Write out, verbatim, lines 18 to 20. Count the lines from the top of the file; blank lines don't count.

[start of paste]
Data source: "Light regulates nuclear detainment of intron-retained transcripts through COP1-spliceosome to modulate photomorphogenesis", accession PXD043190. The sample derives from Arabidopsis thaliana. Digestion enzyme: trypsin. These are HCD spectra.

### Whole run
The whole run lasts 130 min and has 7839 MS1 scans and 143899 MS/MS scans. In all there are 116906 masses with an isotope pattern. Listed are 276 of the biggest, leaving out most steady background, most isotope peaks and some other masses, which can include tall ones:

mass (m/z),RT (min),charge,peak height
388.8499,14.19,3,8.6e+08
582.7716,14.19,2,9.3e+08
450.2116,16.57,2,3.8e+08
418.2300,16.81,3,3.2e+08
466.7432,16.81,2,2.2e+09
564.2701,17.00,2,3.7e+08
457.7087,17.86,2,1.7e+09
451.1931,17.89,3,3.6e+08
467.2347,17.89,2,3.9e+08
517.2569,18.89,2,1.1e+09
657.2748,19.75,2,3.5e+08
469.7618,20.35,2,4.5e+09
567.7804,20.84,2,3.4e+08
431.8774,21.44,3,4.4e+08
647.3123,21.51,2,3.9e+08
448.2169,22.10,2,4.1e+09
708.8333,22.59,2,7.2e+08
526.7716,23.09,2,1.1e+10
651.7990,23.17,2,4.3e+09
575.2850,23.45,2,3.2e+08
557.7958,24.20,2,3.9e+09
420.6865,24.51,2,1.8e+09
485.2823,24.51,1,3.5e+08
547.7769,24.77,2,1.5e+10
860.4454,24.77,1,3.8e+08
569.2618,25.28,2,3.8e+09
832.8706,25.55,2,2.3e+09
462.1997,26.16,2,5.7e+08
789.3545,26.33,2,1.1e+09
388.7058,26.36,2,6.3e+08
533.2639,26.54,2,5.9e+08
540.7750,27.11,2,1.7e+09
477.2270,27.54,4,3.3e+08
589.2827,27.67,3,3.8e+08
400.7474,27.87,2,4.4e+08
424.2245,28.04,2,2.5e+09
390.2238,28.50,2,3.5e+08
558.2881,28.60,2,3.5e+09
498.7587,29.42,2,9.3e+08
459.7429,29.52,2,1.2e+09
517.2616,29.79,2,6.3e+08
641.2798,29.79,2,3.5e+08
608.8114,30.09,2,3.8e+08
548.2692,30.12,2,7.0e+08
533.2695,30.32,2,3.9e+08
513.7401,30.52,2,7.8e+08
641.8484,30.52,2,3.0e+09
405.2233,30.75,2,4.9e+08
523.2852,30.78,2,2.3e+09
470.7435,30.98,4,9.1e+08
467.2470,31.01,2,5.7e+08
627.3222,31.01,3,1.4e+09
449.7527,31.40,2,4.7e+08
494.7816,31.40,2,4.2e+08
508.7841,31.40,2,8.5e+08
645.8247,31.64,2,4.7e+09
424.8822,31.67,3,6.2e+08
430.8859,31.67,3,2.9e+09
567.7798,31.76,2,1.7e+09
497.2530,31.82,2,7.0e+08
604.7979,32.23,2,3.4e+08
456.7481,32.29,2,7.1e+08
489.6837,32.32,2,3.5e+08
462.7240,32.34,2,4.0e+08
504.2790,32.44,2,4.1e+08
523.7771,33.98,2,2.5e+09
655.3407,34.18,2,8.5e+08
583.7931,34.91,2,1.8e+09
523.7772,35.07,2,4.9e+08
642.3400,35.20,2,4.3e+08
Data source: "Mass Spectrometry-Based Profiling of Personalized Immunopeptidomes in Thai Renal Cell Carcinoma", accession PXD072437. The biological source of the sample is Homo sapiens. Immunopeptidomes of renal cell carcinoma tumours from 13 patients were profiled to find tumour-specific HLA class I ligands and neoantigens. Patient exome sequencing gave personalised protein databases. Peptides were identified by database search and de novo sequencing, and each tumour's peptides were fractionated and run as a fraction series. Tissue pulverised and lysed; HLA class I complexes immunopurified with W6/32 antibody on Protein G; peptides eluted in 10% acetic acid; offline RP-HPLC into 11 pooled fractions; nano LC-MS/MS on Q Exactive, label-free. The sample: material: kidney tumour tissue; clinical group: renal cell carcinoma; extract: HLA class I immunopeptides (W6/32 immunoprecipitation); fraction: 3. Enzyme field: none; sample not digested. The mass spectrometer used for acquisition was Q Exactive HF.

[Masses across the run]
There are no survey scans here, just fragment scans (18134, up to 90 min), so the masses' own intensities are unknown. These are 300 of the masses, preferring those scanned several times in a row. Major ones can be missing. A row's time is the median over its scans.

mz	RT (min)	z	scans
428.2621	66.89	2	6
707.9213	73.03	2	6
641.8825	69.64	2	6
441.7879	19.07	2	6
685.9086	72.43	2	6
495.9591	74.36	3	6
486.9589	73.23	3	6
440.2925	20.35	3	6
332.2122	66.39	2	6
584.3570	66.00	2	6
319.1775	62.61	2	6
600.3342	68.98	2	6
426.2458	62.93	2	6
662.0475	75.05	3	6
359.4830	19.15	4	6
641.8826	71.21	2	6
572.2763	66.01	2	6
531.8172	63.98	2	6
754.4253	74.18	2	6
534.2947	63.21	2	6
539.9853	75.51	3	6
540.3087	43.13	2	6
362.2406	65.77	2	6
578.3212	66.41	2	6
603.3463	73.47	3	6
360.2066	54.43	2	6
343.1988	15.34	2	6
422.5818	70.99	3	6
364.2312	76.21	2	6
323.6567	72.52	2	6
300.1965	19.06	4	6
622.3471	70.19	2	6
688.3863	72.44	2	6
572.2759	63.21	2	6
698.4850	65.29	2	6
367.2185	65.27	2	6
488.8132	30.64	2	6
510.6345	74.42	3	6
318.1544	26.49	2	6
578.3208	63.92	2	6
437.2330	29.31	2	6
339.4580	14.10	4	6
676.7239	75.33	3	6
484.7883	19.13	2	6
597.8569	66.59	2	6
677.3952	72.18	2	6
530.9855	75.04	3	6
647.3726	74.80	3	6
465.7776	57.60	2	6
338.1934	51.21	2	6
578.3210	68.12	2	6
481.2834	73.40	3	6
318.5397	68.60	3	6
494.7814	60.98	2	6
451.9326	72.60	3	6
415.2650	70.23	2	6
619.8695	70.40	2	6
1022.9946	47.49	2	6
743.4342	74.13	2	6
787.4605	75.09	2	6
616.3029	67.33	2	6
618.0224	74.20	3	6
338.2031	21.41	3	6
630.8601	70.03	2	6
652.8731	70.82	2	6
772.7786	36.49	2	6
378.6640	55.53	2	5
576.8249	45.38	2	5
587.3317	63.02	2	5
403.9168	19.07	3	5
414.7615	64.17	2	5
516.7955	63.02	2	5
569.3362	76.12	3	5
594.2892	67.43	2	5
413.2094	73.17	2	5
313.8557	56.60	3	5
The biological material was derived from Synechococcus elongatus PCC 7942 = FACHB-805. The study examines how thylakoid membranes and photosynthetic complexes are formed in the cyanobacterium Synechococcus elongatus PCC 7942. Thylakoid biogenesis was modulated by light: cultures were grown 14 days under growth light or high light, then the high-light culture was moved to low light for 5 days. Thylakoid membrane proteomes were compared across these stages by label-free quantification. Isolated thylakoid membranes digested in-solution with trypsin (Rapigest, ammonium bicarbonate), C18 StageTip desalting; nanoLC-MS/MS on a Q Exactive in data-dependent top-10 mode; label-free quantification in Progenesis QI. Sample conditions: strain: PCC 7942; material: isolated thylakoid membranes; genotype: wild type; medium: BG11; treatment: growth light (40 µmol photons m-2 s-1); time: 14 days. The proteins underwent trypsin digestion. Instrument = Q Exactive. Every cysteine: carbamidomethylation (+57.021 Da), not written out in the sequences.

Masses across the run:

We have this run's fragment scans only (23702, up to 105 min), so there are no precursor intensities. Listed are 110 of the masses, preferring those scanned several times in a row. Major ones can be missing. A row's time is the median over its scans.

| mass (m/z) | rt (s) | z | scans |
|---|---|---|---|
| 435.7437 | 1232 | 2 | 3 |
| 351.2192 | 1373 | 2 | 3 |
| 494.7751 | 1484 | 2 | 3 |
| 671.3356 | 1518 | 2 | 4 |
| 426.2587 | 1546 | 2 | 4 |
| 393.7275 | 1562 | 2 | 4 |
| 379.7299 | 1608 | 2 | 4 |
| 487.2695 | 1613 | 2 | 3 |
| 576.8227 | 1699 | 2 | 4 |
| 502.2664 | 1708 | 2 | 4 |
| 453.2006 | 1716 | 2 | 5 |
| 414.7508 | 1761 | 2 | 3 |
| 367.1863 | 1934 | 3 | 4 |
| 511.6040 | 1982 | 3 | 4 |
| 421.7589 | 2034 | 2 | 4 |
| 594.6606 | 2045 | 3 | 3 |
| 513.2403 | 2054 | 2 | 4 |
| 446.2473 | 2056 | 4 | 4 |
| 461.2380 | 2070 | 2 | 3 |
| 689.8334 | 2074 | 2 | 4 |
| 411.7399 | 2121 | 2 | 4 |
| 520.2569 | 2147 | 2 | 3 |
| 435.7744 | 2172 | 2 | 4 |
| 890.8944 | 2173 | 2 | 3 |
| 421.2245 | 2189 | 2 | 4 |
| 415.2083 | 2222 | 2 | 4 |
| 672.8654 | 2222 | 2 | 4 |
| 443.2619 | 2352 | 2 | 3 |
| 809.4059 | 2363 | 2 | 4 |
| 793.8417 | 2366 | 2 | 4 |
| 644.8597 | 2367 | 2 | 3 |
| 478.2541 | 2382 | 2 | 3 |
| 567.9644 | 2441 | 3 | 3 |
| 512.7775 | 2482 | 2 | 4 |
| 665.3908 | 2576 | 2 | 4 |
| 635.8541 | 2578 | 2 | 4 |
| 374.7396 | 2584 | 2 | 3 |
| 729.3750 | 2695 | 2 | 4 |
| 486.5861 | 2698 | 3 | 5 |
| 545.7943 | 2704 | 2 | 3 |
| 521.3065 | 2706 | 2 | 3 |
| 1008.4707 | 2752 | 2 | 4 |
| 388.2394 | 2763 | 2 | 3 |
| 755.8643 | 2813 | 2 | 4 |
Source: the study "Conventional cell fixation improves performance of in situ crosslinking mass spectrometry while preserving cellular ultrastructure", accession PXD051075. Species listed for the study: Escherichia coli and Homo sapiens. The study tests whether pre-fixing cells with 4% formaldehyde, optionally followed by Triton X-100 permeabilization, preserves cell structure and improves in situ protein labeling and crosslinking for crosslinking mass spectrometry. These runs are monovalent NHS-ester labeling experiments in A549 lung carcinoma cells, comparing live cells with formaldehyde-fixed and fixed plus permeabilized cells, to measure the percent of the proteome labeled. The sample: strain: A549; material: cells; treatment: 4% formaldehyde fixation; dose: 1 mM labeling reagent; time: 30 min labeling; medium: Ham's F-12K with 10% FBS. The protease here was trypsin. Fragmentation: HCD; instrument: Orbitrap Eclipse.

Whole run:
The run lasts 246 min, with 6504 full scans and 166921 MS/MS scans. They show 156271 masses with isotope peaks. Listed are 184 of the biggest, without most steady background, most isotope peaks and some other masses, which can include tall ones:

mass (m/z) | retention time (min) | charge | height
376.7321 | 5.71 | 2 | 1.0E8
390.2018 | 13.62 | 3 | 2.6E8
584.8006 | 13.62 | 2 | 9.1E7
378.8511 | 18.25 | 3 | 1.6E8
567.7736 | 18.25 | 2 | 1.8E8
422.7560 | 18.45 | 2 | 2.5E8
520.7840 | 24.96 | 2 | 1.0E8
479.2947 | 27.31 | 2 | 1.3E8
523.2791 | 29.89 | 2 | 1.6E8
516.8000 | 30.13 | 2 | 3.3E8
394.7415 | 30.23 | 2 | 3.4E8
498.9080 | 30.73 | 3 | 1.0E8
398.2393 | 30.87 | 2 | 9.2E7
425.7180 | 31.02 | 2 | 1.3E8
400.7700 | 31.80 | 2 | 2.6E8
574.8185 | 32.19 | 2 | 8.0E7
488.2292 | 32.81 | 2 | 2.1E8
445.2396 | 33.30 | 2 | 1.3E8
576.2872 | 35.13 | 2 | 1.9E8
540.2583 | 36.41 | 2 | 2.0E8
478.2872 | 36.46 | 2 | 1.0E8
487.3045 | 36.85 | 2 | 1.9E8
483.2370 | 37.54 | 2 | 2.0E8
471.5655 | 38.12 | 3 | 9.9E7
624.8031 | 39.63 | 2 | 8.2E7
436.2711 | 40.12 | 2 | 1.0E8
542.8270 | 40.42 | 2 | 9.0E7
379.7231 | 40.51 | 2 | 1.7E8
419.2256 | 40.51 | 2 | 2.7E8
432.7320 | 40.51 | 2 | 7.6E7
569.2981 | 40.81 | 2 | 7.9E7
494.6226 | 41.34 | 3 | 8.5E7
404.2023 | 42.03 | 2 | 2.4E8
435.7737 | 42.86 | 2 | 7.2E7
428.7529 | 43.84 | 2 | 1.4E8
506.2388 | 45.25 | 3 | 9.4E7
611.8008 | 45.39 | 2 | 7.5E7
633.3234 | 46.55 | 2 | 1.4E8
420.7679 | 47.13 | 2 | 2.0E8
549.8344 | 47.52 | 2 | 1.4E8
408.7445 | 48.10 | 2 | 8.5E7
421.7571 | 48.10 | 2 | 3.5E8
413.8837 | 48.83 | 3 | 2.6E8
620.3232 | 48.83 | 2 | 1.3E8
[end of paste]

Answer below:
431.8774,21.44,3,4.4e+08
647.3123,21.51,2,3.9e+08
448.2169,22.10,2,4.1e+09